AAP Announces New Breastfeeding Guidelines
Whether or not to breastfeed is an incredibly personal decision that every parent has to make. How long they breastfeed, or whether they do at all, is something that is unique to every family. That said, the American Academy of Pediatrics (AAP) this week provided new breastfeeding guidelines. This was done within an updated policy statement and report, titled “Breastfeeding and the Use of Human Milk,” which was published in Pediatrics (July 2022).
As always, we aim to provide our readers with the most up-to-date and relevant information possible to help you to decide what is best for your family and baby. In fact, this is the first time the AAP has updated its recommendations with new breastfeeding guidelines in a decade. This is an important development, so we want you to know about these latest studies.
What Hasn’t Changed?
While there are new breastfeeding guidelines, not everything has changed. Some previous recommendations remain as standard counsel.
Among the advice that hasn’t changed is the recommendation for babies to be exclusively breastfed for six months, in cases where this is possible. At that point, some foods can be introduced to their diet as the mother continues to nurse.
Previously assessed benefits for the baby also remain the same. The new AAP report refers to several benefits to breastfed babies, including less lower respiratory tract infections, diarrhea and ear infections, as well as lower risk of sudden infant death syndrome.
Changes: New Breastfeeding Guidelines
While much of the above information remains the same, there are also new breastfeeding guidelines to consider. Most significantly, the AAP has extended the endorsed period of time for which breastfeeding is recommended – touting the benefits of long-term feeding for two years or more.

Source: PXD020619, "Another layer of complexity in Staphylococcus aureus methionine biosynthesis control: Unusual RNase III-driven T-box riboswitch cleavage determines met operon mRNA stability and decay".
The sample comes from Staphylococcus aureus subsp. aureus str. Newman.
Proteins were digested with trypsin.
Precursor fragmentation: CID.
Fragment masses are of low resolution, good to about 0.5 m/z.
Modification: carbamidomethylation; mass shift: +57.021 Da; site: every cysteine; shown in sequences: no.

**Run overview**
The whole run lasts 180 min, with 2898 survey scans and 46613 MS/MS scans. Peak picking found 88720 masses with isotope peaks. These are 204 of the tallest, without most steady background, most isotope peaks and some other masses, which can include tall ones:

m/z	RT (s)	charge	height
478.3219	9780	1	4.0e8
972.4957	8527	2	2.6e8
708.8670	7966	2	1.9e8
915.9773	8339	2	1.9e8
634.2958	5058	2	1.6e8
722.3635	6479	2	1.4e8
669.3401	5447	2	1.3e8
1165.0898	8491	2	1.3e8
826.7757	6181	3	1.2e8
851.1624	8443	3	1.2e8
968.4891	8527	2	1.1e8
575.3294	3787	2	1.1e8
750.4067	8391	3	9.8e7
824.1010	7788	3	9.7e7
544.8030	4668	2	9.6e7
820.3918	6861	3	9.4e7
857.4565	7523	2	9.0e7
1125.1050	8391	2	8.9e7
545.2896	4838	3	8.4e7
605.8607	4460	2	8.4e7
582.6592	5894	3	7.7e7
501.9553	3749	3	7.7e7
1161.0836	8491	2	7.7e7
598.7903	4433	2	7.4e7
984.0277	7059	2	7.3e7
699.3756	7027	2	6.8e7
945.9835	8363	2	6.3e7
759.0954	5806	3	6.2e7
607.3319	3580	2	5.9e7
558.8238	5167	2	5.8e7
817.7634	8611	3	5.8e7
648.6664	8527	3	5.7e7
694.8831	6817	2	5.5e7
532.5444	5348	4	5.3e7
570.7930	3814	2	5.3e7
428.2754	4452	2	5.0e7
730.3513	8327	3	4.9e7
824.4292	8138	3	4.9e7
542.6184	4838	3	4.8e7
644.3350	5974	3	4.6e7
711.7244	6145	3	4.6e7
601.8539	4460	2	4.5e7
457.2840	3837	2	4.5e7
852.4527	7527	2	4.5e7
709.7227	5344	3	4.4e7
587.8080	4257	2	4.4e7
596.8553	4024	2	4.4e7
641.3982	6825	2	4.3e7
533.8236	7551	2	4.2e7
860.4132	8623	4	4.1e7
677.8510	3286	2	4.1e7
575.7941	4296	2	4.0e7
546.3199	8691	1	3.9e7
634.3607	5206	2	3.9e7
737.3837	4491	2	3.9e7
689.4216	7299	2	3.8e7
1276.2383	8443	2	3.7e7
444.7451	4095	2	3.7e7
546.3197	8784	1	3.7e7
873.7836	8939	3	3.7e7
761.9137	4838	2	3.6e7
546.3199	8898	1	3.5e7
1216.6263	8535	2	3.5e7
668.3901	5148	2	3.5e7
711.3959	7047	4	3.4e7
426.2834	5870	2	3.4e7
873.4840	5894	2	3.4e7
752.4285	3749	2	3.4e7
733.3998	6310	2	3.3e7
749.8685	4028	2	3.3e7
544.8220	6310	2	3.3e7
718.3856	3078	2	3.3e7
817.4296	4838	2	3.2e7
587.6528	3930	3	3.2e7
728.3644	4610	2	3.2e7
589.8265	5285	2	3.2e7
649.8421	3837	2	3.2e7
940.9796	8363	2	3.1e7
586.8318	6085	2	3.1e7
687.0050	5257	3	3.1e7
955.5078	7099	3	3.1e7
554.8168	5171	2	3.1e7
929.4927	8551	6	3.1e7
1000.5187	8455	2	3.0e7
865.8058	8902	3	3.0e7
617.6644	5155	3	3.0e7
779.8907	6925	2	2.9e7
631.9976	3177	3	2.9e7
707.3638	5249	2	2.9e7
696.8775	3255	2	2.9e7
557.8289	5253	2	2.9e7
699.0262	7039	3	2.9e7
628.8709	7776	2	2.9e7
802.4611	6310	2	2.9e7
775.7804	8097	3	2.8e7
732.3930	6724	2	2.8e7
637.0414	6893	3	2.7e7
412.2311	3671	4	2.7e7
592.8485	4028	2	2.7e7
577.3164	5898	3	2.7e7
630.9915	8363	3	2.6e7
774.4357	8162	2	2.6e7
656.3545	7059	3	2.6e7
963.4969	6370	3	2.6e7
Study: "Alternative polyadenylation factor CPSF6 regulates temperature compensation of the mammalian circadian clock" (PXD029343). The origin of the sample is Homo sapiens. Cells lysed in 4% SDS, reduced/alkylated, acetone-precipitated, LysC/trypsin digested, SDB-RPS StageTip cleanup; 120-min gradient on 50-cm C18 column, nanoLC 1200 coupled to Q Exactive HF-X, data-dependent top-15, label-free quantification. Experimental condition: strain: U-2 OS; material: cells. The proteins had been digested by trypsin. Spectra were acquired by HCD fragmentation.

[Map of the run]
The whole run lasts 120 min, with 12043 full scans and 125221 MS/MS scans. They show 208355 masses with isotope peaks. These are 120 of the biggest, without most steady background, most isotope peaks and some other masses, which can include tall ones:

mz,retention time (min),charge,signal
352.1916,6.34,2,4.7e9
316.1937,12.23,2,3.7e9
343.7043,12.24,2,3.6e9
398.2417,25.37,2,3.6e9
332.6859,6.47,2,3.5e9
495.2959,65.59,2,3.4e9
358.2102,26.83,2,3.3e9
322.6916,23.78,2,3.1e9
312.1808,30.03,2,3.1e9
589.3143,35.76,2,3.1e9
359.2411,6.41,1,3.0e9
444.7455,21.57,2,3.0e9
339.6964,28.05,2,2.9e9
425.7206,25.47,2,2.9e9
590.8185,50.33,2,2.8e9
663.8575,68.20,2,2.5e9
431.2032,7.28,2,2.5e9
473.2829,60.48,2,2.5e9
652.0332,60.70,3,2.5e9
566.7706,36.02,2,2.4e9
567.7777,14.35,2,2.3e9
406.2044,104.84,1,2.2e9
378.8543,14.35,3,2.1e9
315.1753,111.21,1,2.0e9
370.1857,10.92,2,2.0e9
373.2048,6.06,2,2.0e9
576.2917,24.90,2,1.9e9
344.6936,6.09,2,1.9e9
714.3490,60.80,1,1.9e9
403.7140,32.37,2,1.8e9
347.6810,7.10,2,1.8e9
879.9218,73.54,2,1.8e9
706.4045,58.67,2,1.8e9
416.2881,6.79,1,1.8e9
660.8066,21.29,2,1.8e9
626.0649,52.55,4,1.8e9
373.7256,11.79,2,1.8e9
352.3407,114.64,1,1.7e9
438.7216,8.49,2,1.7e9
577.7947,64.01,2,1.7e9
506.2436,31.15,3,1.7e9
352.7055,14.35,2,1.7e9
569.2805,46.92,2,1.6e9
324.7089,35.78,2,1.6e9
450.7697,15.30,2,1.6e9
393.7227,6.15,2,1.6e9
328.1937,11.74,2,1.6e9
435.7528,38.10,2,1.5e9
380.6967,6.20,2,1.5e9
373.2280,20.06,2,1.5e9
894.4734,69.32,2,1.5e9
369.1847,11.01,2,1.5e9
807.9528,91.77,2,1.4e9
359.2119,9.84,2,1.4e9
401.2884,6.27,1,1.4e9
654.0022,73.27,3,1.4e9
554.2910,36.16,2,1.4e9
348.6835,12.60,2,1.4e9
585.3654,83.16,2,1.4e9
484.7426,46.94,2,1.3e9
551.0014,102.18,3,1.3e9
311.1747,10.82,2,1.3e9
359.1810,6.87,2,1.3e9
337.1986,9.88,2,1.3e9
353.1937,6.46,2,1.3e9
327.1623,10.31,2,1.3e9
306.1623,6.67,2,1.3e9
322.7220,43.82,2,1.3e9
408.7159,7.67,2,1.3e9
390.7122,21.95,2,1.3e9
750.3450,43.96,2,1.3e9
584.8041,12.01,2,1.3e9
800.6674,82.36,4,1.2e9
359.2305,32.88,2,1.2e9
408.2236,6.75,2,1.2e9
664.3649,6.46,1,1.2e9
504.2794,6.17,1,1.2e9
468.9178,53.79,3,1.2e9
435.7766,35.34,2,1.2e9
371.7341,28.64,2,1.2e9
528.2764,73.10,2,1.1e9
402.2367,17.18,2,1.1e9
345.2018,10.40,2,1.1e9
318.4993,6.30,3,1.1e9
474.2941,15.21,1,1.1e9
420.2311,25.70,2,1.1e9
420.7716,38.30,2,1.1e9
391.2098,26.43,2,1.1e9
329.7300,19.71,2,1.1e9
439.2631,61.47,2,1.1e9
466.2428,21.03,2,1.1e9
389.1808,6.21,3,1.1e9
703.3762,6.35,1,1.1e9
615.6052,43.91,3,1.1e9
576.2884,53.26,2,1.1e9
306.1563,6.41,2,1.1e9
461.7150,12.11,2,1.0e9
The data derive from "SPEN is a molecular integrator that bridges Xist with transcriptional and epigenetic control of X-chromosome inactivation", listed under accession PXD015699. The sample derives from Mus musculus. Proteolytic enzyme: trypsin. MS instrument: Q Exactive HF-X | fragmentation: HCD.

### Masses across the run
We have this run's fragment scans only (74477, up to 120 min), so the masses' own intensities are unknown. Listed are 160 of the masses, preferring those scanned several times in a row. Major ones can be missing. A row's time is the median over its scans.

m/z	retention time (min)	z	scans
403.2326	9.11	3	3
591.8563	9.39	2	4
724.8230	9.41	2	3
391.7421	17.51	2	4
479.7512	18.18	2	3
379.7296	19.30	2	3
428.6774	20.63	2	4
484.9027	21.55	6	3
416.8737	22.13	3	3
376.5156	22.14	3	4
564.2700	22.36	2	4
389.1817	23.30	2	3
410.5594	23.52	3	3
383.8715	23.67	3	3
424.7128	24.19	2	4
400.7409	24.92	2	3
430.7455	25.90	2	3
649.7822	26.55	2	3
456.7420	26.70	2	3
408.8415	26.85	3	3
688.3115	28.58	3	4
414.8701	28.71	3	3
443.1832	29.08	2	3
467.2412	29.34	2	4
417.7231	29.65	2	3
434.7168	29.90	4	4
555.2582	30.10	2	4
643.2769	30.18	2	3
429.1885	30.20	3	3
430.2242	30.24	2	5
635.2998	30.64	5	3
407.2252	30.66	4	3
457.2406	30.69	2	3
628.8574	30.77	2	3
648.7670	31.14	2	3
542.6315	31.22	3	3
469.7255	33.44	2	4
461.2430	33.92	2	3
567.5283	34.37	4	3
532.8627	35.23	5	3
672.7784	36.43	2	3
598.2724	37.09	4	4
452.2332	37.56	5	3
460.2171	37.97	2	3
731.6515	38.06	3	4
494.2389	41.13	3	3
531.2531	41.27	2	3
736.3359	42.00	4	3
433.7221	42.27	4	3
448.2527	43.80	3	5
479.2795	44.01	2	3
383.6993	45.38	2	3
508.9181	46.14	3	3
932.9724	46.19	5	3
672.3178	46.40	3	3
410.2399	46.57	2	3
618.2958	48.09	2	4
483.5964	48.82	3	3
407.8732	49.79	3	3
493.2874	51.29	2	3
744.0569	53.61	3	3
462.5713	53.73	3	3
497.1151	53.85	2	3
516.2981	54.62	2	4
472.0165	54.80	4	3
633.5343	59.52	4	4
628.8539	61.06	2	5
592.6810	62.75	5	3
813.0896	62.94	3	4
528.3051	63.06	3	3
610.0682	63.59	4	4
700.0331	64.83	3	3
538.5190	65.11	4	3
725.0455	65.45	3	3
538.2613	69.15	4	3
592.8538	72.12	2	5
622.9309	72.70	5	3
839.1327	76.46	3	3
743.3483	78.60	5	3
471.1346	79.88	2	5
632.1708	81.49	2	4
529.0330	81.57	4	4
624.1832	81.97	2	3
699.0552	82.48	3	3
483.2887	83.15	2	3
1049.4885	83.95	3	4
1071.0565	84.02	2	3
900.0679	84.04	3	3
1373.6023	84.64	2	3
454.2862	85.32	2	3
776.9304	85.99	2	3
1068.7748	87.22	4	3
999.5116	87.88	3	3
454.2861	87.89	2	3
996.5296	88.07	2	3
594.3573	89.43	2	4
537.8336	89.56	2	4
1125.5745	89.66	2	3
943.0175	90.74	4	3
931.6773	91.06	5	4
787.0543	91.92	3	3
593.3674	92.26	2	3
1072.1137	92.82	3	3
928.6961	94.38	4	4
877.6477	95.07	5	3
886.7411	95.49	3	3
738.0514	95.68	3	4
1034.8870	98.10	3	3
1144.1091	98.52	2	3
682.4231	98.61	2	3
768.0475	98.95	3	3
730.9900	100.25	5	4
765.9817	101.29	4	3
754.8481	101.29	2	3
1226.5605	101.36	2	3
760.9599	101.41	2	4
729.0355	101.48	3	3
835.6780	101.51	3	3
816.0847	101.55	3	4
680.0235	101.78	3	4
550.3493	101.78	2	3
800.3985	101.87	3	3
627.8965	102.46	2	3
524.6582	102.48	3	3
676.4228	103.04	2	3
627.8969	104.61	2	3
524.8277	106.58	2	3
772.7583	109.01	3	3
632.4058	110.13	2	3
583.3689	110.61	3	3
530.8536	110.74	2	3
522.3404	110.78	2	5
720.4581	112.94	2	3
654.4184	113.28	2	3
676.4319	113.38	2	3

Beyond the AAP’s continued recommendations, a standard “stopping point” in society is often the baby’s first birthday. However, the AAP’s recommendation is now that babies should breastfeed for two years or more, if “mutually desired by mothers and their babies.” These new breastfeeding guidelines are similar to that from the World Health Organization, which has endorsed these longer feeding windows for some time.
Joan Younger Meek, MD, MS, RD, FAAP, FABM, IBCLC, lead author of the reports, added: “Breast milk is unique in its nutrients and protective effects, and really quite remarkable when you look at what it does for a child’s developing immune system.”
In addition to this longer time period, these new breastfeeding guidelines also refer to the health of the mother. Research shows that the mother also benefits from these extended recommendations with a decreased risk of diabetes and high blood pressure, as well as breast and ovarian cancers.
What Else is Needed to Support New Families?
This report also acknowledges obstacles that nursing mothers often face. Barriers often prevent continued nursing despite proven benefits. Therefore, the report stresses that additional support should be provided for breastfeeding mothers, with an aim of normalizing longer breastfeeding.
It also urges pediatricians to have “non-judgmental conversations” with families, wherein they outline feeding choices, including continued breastfeeding and alternative options such as formula.
Breastfeeding Isn’t Always Right for Everyone – And That’s Okay
All of this said, breastfeeding is not always the right choice right for everyone. This can be the case for a number of reasons. As a result, a family should never be judged or made to feel guilty for their informed decision.
In the report, the new AAP acknowledges that exclusive breastfeeding is not always possible. What may work well for one family will not necessarily work for another. That’s okay. The most important thing is for parents to provide their children with the best possible nutrition to the best of their ability.